The award of the Nobel peace prize for this year to Grameen Bank founder Mohammed Younus has evoked a barrage of peans in praise of microfinance. Here at last, it seems, there is a trusty cure for poverty. Don't give the poor handouts or jobs, let them help themselves by gaining access to credit. Give the poor a loan and you have the makings of an entrepreneur.
I have been rather sceptical of the claims made on behalf of microfinance and found my scepticism reinforced by a recent exchange between two redoubtable economist-bloggers, Richard Posner and Gary Becker, the latter a Nobel laureate himself.
Posner notes that microfinance fills a gap left unfilled by commercial banks who may be averse to taking the risks involved or may be constrained by interest rates they can charge. Microfinance takes over from informal loans made by relatives and clan members. It thus marks a transition from an economy based on trust to one to a normal commercial society.
Having placed microfinance in a conceptual framework, Posner goes to underline its shortcomings:
As a substitute for trust, microfinance has obvious drawbacks. Extremely high interest rates, though justified not only by the risk of default(and the opportunity cost of money, that is, the riskless interest rate) but also by the very high transaction costs of a tiny loan (since those costs are largely fixed,
rather than varying with the size of the loan), burdens the borrower with very heavy fixed costs, since he must repay the loan regardless of the success of his enterprise.....Borrowing at astronomical interest rates seems an unlikely formula for commercial success--and the more unlikely the poorer the borrower......
The evidence for the efficacy of microfinance in stimulating production and alleviating poverty is so far anecdotal rather than systematic. The idea of borrowing one's way out of poverty is passing strange. And I am unaware of any historical examples of nations that climbed out of poverty on the backs of small entrepreneurs financed by credit. Also, recall that Grameen Bank has lent almost $6 billion to some 6 million persons. This implies an average loan of almost $1,000, which in a country like Bangladesh is not chicken feed and makes one wonder how much of the Grameen Bank's loan portfolio is actually microfinance.....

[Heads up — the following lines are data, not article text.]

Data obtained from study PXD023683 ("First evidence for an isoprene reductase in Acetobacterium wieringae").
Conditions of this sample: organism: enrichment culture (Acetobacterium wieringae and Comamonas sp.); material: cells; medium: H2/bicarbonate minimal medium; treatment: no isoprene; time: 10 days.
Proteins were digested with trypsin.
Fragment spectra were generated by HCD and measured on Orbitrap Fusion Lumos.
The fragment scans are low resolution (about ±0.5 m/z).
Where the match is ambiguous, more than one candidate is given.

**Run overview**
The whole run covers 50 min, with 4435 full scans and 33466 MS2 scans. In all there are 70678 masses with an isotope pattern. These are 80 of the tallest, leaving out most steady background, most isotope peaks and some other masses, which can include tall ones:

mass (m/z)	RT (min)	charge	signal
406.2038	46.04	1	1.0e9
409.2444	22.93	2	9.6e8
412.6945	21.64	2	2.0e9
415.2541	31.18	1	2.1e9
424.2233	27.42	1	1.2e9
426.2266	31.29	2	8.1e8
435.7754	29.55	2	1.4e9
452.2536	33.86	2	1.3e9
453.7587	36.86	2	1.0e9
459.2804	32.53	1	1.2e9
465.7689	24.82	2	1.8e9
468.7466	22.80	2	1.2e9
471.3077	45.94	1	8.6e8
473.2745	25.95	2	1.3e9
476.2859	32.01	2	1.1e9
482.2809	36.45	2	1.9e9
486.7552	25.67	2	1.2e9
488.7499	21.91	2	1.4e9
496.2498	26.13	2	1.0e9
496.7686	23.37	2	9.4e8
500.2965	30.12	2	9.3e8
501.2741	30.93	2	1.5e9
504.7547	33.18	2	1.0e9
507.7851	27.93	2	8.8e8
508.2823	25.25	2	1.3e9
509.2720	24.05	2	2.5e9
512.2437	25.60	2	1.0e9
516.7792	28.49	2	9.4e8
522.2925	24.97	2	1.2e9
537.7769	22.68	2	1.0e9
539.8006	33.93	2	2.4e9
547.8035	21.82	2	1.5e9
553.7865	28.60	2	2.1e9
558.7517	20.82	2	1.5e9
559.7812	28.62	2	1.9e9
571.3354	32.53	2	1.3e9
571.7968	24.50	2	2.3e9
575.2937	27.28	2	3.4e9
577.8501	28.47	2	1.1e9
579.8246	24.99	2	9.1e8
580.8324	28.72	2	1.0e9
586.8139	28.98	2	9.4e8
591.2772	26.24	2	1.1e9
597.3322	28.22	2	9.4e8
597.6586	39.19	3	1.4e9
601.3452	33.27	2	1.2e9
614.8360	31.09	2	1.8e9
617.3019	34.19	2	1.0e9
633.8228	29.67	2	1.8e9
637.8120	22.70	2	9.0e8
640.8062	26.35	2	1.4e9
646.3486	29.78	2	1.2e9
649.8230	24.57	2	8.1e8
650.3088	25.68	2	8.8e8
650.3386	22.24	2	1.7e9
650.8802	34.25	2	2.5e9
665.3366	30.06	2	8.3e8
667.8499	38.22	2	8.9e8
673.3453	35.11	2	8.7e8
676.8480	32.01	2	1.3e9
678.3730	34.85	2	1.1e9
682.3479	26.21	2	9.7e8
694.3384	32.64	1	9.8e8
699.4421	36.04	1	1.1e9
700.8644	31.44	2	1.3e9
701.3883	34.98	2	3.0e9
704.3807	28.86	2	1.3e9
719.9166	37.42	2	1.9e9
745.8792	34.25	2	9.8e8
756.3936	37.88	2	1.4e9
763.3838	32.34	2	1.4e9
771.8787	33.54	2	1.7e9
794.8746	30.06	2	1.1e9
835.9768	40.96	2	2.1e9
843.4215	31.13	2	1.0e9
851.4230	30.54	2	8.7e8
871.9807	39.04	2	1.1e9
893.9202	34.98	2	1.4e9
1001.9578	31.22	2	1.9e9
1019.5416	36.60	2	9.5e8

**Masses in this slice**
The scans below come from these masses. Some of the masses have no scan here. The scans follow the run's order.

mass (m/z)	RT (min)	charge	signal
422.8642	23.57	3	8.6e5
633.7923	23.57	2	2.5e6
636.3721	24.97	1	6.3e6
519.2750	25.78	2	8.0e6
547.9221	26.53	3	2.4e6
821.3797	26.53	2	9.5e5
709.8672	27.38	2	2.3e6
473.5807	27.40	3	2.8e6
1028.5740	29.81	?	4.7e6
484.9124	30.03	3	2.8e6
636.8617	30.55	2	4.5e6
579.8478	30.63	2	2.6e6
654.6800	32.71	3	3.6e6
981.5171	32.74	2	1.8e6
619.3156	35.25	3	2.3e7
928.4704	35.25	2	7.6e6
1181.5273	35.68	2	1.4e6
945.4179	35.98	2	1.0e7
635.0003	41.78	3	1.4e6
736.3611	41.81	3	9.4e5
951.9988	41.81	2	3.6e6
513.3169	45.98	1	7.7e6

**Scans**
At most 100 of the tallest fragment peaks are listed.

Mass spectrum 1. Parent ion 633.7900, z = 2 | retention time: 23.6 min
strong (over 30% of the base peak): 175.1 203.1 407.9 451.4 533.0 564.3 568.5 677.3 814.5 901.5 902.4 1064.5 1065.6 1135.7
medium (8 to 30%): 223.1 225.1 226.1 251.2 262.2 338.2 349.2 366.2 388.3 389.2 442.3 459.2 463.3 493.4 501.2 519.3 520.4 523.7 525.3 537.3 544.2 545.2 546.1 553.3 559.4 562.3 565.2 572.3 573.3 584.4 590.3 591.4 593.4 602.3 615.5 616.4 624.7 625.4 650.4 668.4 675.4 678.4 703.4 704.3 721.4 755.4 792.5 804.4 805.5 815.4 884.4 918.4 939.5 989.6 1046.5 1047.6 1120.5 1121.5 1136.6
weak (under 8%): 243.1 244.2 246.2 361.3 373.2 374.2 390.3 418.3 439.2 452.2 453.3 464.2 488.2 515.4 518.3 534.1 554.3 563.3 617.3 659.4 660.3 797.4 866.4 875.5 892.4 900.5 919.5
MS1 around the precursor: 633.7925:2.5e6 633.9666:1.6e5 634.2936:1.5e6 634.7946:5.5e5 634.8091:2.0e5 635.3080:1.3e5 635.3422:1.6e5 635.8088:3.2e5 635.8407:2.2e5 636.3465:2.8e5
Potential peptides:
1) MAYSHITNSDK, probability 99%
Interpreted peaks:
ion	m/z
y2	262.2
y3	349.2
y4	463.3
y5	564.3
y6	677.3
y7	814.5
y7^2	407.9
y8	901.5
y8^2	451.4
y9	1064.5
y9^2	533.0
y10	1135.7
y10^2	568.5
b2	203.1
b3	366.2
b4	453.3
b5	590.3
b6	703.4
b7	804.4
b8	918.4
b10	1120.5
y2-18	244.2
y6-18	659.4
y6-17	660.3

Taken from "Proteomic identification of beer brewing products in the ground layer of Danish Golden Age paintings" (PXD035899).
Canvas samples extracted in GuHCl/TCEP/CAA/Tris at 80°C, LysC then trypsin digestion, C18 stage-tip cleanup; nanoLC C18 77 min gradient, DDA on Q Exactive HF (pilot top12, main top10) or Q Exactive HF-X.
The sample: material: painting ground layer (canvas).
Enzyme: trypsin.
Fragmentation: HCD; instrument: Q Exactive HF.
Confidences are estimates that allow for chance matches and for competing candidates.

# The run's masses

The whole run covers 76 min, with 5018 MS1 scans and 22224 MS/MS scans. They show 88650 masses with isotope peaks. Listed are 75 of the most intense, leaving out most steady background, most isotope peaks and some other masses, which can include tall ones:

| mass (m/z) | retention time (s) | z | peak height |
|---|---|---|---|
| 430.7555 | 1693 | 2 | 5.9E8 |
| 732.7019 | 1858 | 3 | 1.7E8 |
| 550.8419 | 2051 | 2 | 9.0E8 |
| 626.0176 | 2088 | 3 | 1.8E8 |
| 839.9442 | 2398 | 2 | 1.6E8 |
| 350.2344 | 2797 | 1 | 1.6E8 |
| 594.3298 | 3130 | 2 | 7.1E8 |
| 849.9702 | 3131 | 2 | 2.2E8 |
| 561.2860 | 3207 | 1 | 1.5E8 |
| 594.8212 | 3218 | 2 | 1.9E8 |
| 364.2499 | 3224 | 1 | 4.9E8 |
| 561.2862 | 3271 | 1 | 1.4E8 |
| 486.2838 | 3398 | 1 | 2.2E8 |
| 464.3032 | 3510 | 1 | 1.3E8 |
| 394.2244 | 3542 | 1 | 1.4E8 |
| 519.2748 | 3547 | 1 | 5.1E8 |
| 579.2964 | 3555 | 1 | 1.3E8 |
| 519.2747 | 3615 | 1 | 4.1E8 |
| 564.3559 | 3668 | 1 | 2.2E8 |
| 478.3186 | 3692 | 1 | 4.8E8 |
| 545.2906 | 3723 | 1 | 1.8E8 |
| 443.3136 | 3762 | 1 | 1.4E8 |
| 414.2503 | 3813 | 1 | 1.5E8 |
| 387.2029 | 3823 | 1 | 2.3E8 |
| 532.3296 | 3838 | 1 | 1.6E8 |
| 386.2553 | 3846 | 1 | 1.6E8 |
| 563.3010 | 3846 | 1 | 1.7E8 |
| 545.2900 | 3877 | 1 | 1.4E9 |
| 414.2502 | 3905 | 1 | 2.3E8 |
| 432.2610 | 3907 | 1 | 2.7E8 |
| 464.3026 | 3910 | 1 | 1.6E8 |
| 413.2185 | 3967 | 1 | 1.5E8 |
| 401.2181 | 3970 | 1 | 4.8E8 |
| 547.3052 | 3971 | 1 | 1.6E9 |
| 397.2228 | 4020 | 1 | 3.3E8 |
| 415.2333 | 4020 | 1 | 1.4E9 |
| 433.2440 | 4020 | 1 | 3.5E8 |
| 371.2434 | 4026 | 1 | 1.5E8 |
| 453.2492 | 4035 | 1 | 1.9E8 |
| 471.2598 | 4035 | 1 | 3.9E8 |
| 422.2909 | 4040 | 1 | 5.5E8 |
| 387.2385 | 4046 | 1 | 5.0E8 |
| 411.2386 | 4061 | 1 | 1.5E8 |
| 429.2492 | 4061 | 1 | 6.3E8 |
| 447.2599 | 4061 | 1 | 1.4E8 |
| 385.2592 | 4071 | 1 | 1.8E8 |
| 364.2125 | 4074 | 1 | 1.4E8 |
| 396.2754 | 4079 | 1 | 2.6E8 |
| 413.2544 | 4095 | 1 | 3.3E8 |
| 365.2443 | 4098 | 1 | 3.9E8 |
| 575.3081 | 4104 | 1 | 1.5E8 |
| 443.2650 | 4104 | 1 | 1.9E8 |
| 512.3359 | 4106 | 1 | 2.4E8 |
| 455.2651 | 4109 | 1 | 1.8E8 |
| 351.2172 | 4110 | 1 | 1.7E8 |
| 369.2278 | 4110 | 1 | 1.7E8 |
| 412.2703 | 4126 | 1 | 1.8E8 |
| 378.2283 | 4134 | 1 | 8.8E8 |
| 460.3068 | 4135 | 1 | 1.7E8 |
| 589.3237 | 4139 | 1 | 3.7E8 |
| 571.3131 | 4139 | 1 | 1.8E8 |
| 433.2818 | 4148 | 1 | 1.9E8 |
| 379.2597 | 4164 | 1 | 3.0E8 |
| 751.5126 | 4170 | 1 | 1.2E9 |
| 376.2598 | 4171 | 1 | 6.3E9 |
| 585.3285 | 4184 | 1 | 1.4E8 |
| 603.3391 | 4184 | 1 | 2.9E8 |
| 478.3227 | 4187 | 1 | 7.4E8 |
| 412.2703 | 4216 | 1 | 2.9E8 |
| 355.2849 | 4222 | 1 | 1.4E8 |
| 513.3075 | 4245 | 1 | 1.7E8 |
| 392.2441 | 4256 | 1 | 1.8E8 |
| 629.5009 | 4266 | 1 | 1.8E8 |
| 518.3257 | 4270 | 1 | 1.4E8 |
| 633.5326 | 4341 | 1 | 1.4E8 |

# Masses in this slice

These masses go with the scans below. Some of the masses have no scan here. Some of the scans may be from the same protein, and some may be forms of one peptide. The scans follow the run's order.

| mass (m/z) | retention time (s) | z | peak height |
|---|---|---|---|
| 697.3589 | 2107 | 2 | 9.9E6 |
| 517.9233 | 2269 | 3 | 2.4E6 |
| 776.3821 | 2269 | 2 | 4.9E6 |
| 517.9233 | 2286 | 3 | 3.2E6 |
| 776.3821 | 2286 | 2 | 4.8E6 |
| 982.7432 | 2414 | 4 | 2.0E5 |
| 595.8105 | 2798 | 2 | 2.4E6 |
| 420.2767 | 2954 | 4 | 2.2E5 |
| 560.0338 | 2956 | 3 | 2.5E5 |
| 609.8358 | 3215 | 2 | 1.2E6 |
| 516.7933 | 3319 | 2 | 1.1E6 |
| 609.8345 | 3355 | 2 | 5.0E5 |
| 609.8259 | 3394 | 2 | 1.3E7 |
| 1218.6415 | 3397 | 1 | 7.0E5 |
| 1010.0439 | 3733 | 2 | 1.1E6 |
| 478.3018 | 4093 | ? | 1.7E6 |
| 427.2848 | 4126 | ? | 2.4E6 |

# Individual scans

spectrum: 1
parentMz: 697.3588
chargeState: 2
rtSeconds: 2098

I suggest, albeit tentatively, that there may be a good less to microfinance than its boosters claim.
In his response, Becker says that he does not believe that micro-finance loans are at market rates, that, is they price risk correctly. There is an element of subsidy in microfinance.It is the subsidy element in microfinance that explains why commercial banks have not ventured into micro-loans.
The Grameen Bank and other groups active in making micro loans have had some financing from NGO's that do not seek to make commercial returns on their spending. So my belief is that despite the seemingly "high" interest rates on these loans, they have earned returns, adjusted for servicing, risk, and other costs, that are below market interest rates in their respective countries
On the positive side, Becker notes that a big chunk of microfinance goes to women. To the extent that this enhances empowerment of women, it is welcome. So microfinance should be seen as a more effective way for private groups to make gifts to women that the customary handouts.
Microfinance will begin to make a big impact only when it becomes viable as a for-profit operation. That alone will make it a sustainable business model. It remains to be seen whether this challenge is addressed.
In India, microfinance is still very small in size with an estimated Rs 40 bn of total loans and mostly concentrated in four states in the south. The big impact on poverty will still come through job creation and through financial deepening, that is, commercial banks enlarging their reach and covering the under-served segments of society.
The danger with all the hype about microfinance is that it becomes an excuse for government and bankers to not do their bit- hey, we have microfinance, so why should the government or commercial banks bother about poverty alleviation?